Estimation of PLC and M1R expression levels in SCG neurons. A, Western blot of cytoplasmic lysates of tsA201 cells and SCG neurons with an anti-PLCβ1 antibody. Protein amounts of the two lysates were normalized for equal amounts; percentages indicate dilution steps. “PLCβ1” indicates detection of a recombinant PLCβ1 protein used as a positive control for the primary antibody. B, Percentage of PLCβ1 in SCG neurons compared with tsA201 cells as measured by analysis in A. Number in brackets indicates number of experiments. C, Left, Time course of KCNQ2/3 tail current amplitude recorded from a SCG neuron upon application of indicated concentrations of Oxo-M. Right, Current traces corresponding to time points indicated by letters on the left. Arrow indicates tail currents. D, IKCNQ2/3 inhibition evoked by 20 s applications of different concentrations of Oxo-M in SCG neurons (black) or tsA201 cells (blue). E, Modeled IKCNQ2/3 inhibition evoked by 20 s applications of different concentrations of Oxo-M for indicated densities of M1R. Dotted line indicates M1R density of 16 molecules μm−2. F, Comparison of experimental (black) and modeled (red) dose–response curves for I KCNQ2/3 inhibition by Oxo-M in SCG neurons. G, IC50 values for I KCNQ2/3 inhibition by Oxo-M in SCG neurons as measured experimentally (n = 5–25) and from our model.
Figure 4.
Figure 4.
Phosphoinositide levels determined by mass spectrometry. A, Ratio of total PI to total PIP as measured from SCG and tsA201 cells. B, Levels of PIP and PIP2 relative to controls from SCG and tsA201 cells after 1 min application of 10 μm Oxo-M. C, Relative amounts of total PI, PIP, and PIP2 as percentages of total phosphoinositides for SCG and tsA201 cells. Number in brackets indicates number of experiments.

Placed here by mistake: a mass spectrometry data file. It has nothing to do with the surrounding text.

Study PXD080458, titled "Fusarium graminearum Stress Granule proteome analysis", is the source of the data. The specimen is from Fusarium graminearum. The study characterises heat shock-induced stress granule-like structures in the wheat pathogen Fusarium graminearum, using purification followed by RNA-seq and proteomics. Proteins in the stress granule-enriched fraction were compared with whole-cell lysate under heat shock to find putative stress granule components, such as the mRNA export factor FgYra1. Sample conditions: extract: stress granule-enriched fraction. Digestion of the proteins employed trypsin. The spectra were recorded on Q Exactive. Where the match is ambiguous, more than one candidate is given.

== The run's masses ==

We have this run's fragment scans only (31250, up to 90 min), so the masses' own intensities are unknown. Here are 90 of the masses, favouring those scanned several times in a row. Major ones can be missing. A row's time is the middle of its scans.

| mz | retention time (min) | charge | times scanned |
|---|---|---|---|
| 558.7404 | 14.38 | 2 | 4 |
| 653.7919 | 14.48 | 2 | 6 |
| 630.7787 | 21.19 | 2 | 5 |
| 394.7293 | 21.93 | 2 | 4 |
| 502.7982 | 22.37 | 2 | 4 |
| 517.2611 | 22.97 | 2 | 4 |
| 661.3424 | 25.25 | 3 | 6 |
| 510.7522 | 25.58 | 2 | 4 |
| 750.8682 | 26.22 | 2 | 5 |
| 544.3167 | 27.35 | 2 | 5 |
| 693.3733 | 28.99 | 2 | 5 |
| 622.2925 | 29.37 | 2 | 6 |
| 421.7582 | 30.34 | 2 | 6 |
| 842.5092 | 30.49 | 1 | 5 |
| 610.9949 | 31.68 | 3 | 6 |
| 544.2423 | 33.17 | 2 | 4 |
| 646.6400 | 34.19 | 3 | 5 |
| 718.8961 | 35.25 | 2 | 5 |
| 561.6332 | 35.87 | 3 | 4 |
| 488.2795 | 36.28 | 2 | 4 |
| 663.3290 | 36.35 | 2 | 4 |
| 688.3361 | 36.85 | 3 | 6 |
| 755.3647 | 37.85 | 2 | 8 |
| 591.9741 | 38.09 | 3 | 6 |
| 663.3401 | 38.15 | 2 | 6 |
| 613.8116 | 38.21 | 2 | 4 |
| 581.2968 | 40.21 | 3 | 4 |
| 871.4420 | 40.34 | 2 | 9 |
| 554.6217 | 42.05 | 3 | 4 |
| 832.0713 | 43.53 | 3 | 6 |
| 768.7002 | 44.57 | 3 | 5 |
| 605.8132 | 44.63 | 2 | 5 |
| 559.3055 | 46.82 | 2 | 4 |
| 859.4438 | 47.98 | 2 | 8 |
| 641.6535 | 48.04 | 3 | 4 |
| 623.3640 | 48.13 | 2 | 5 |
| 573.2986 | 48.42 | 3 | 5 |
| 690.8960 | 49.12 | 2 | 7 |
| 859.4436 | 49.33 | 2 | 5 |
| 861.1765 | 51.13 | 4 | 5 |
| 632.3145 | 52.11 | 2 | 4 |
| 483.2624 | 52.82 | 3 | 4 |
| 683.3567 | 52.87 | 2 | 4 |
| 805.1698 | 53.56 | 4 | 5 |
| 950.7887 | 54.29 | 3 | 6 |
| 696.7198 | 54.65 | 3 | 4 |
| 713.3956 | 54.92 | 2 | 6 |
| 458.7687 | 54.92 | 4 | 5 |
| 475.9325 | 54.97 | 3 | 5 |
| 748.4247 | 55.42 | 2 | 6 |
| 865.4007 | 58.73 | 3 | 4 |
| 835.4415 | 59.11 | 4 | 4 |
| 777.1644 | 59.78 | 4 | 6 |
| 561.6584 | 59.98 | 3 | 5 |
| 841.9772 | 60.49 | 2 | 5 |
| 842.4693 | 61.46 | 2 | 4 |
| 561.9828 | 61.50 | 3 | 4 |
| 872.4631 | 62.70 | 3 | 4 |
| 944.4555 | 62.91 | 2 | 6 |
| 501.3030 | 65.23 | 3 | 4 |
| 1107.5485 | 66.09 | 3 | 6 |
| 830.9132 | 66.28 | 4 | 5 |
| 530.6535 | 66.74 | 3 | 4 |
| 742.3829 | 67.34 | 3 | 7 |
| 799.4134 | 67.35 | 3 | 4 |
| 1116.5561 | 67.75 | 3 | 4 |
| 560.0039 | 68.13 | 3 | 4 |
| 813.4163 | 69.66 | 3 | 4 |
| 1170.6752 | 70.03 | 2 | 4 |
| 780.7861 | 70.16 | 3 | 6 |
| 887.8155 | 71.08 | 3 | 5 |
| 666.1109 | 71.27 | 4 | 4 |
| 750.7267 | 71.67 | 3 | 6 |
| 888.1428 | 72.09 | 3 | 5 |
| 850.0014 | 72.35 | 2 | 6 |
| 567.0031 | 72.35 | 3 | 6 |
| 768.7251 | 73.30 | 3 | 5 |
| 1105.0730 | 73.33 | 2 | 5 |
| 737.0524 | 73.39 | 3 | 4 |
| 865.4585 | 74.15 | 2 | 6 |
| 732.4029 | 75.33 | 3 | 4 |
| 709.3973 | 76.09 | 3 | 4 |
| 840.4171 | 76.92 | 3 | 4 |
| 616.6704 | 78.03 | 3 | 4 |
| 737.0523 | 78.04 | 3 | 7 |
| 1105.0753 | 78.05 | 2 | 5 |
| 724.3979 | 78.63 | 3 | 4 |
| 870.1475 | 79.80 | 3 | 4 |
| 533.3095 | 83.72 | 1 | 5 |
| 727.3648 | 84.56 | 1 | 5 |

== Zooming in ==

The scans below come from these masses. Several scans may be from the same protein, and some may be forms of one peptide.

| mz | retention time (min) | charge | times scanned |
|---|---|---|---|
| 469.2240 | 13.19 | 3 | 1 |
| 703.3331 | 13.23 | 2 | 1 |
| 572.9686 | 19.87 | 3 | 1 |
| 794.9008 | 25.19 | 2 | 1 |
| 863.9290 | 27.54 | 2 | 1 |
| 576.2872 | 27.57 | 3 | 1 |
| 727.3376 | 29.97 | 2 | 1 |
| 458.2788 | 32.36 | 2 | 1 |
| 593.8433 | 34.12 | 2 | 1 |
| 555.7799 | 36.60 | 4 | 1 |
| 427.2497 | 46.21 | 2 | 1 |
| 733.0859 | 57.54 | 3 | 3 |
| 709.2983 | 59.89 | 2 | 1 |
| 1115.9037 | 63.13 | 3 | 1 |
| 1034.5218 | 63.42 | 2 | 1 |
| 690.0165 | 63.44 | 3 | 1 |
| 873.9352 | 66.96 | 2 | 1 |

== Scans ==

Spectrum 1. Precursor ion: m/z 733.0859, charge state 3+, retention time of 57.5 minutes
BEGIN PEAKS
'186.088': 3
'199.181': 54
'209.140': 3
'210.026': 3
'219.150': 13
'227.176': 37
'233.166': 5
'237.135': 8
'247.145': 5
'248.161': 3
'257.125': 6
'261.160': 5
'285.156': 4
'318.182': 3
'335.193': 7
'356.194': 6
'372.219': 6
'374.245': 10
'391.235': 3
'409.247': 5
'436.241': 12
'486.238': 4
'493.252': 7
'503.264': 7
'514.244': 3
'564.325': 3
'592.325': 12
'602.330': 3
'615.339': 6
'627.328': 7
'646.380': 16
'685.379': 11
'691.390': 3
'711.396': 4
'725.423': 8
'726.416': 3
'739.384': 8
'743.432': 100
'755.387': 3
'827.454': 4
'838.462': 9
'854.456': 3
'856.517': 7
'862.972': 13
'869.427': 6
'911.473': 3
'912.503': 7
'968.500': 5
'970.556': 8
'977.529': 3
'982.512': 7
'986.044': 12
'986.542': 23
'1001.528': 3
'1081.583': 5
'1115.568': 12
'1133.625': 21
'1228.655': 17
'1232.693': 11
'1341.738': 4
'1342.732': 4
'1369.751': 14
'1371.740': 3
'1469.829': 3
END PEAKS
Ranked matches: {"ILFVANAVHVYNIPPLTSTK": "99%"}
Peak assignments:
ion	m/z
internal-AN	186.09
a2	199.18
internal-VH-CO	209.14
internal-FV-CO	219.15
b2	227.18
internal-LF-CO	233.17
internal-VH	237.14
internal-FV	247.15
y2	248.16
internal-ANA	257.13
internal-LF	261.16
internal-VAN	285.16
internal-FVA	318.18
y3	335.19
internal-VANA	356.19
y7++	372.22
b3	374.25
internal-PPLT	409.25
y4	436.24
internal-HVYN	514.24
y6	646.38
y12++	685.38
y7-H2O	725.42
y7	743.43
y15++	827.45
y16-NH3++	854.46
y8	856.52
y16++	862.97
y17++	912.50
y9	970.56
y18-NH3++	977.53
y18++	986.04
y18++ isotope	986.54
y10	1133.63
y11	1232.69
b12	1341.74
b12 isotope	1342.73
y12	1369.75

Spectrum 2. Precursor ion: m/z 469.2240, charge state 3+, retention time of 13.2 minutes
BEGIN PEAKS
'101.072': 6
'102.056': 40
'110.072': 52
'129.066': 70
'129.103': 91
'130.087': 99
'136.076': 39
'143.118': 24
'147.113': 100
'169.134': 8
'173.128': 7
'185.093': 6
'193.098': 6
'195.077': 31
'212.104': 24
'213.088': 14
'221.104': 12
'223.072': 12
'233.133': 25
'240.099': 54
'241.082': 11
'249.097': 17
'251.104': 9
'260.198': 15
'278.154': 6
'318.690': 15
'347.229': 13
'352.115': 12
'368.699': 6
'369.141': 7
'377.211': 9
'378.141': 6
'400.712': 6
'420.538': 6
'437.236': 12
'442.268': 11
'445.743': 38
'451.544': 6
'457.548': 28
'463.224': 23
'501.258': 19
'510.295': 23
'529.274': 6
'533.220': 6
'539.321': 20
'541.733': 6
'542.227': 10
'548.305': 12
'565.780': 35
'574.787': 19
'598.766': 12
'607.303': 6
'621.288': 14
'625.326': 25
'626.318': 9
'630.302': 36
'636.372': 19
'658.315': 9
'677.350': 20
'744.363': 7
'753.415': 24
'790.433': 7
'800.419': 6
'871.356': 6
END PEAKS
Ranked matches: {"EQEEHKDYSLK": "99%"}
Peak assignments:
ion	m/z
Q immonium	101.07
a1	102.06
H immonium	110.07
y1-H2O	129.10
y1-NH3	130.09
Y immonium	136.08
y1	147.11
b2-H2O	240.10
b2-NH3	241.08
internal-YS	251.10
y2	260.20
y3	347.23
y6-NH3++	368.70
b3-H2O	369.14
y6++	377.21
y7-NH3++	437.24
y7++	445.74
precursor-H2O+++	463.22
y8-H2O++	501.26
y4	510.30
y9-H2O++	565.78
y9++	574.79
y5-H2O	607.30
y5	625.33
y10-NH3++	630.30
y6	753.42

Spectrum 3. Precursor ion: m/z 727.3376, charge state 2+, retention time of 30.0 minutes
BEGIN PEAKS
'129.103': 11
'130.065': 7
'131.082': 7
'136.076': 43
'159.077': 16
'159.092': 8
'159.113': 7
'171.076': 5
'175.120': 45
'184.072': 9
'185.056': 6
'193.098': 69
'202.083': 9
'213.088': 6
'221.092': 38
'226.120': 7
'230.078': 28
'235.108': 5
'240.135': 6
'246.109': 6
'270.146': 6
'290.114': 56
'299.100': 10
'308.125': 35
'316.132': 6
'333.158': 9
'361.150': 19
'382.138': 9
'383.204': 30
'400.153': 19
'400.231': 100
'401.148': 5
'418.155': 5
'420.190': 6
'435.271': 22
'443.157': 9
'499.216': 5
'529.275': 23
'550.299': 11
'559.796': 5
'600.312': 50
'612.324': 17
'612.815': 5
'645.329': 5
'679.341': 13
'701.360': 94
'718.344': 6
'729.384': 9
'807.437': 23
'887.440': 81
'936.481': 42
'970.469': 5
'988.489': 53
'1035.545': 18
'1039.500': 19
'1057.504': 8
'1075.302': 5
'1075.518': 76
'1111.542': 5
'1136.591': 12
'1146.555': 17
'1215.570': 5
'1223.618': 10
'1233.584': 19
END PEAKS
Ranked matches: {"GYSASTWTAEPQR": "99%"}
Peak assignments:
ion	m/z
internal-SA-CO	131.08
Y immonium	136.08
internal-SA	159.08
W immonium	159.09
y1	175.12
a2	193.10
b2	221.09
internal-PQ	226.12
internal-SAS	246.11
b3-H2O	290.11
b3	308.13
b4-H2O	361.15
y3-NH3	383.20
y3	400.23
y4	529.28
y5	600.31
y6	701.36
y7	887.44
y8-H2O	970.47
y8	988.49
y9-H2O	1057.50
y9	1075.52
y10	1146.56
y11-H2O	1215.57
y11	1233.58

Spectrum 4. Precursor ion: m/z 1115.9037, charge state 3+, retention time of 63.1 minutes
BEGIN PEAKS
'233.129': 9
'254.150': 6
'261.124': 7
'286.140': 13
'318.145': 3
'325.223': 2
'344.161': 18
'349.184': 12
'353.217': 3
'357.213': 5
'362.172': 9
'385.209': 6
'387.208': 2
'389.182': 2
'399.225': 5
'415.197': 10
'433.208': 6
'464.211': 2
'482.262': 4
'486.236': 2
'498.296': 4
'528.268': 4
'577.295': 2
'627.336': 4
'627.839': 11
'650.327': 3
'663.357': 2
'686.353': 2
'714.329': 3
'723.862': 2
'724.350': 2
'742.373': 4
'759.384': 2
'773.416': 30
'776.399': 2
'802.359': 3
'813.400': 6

Figure 5.
Figure 5.
Modeling PI metabolism of SCG neurons requires faster lipid 4-kinase. A, Time course of normalized IKCNQ2/3 amplitude upon stimulation of SCG neurons with Oxo-M. Comparison of experimental data from whole-cell recordings (black) and normalized IKCNQ2/3 amplitude predicted by simulation (red). Traces were segmented into onset and recovery phases and normalized to basal levels to correct for partial recovery. B, Same as in A, but for activation of VSP. C, Time course of normalized FRETr between TubbyR332H-YFP and CAAX-CFP upon stimulation of SCG neurons with Oxo-M as measured experimentally (black) and as predicted by simulation (red). Traces were segmented into onset and recovery phases and normalized to basal levels to correct for partial recovery. D, Same as in C, but for PH-PLCδ1 domains as FRETr reporters. The prediction plotted in red assumes no binding of PH-PLCδ1 domains to IP3. Note that the modeled traces approximate changes in FRETr as a cooperative square law of the membrane-bound fraction of PH-PLCδ1 domains as recently described (Itsuki et al., 2014). E, Comparison of rate constant of synthesis of PI(4)P and PI(4,5)P2 between SCG neurons and tsA201 cells, expressed as fold-changes, SCG/tsA201. F, Simulated time courses of normalized levels of PI(4)P in SCG neurons (red, “neuron model”) and tsA201 cells (blue, “tsA201 model”) upon stimulation with Oxo-M.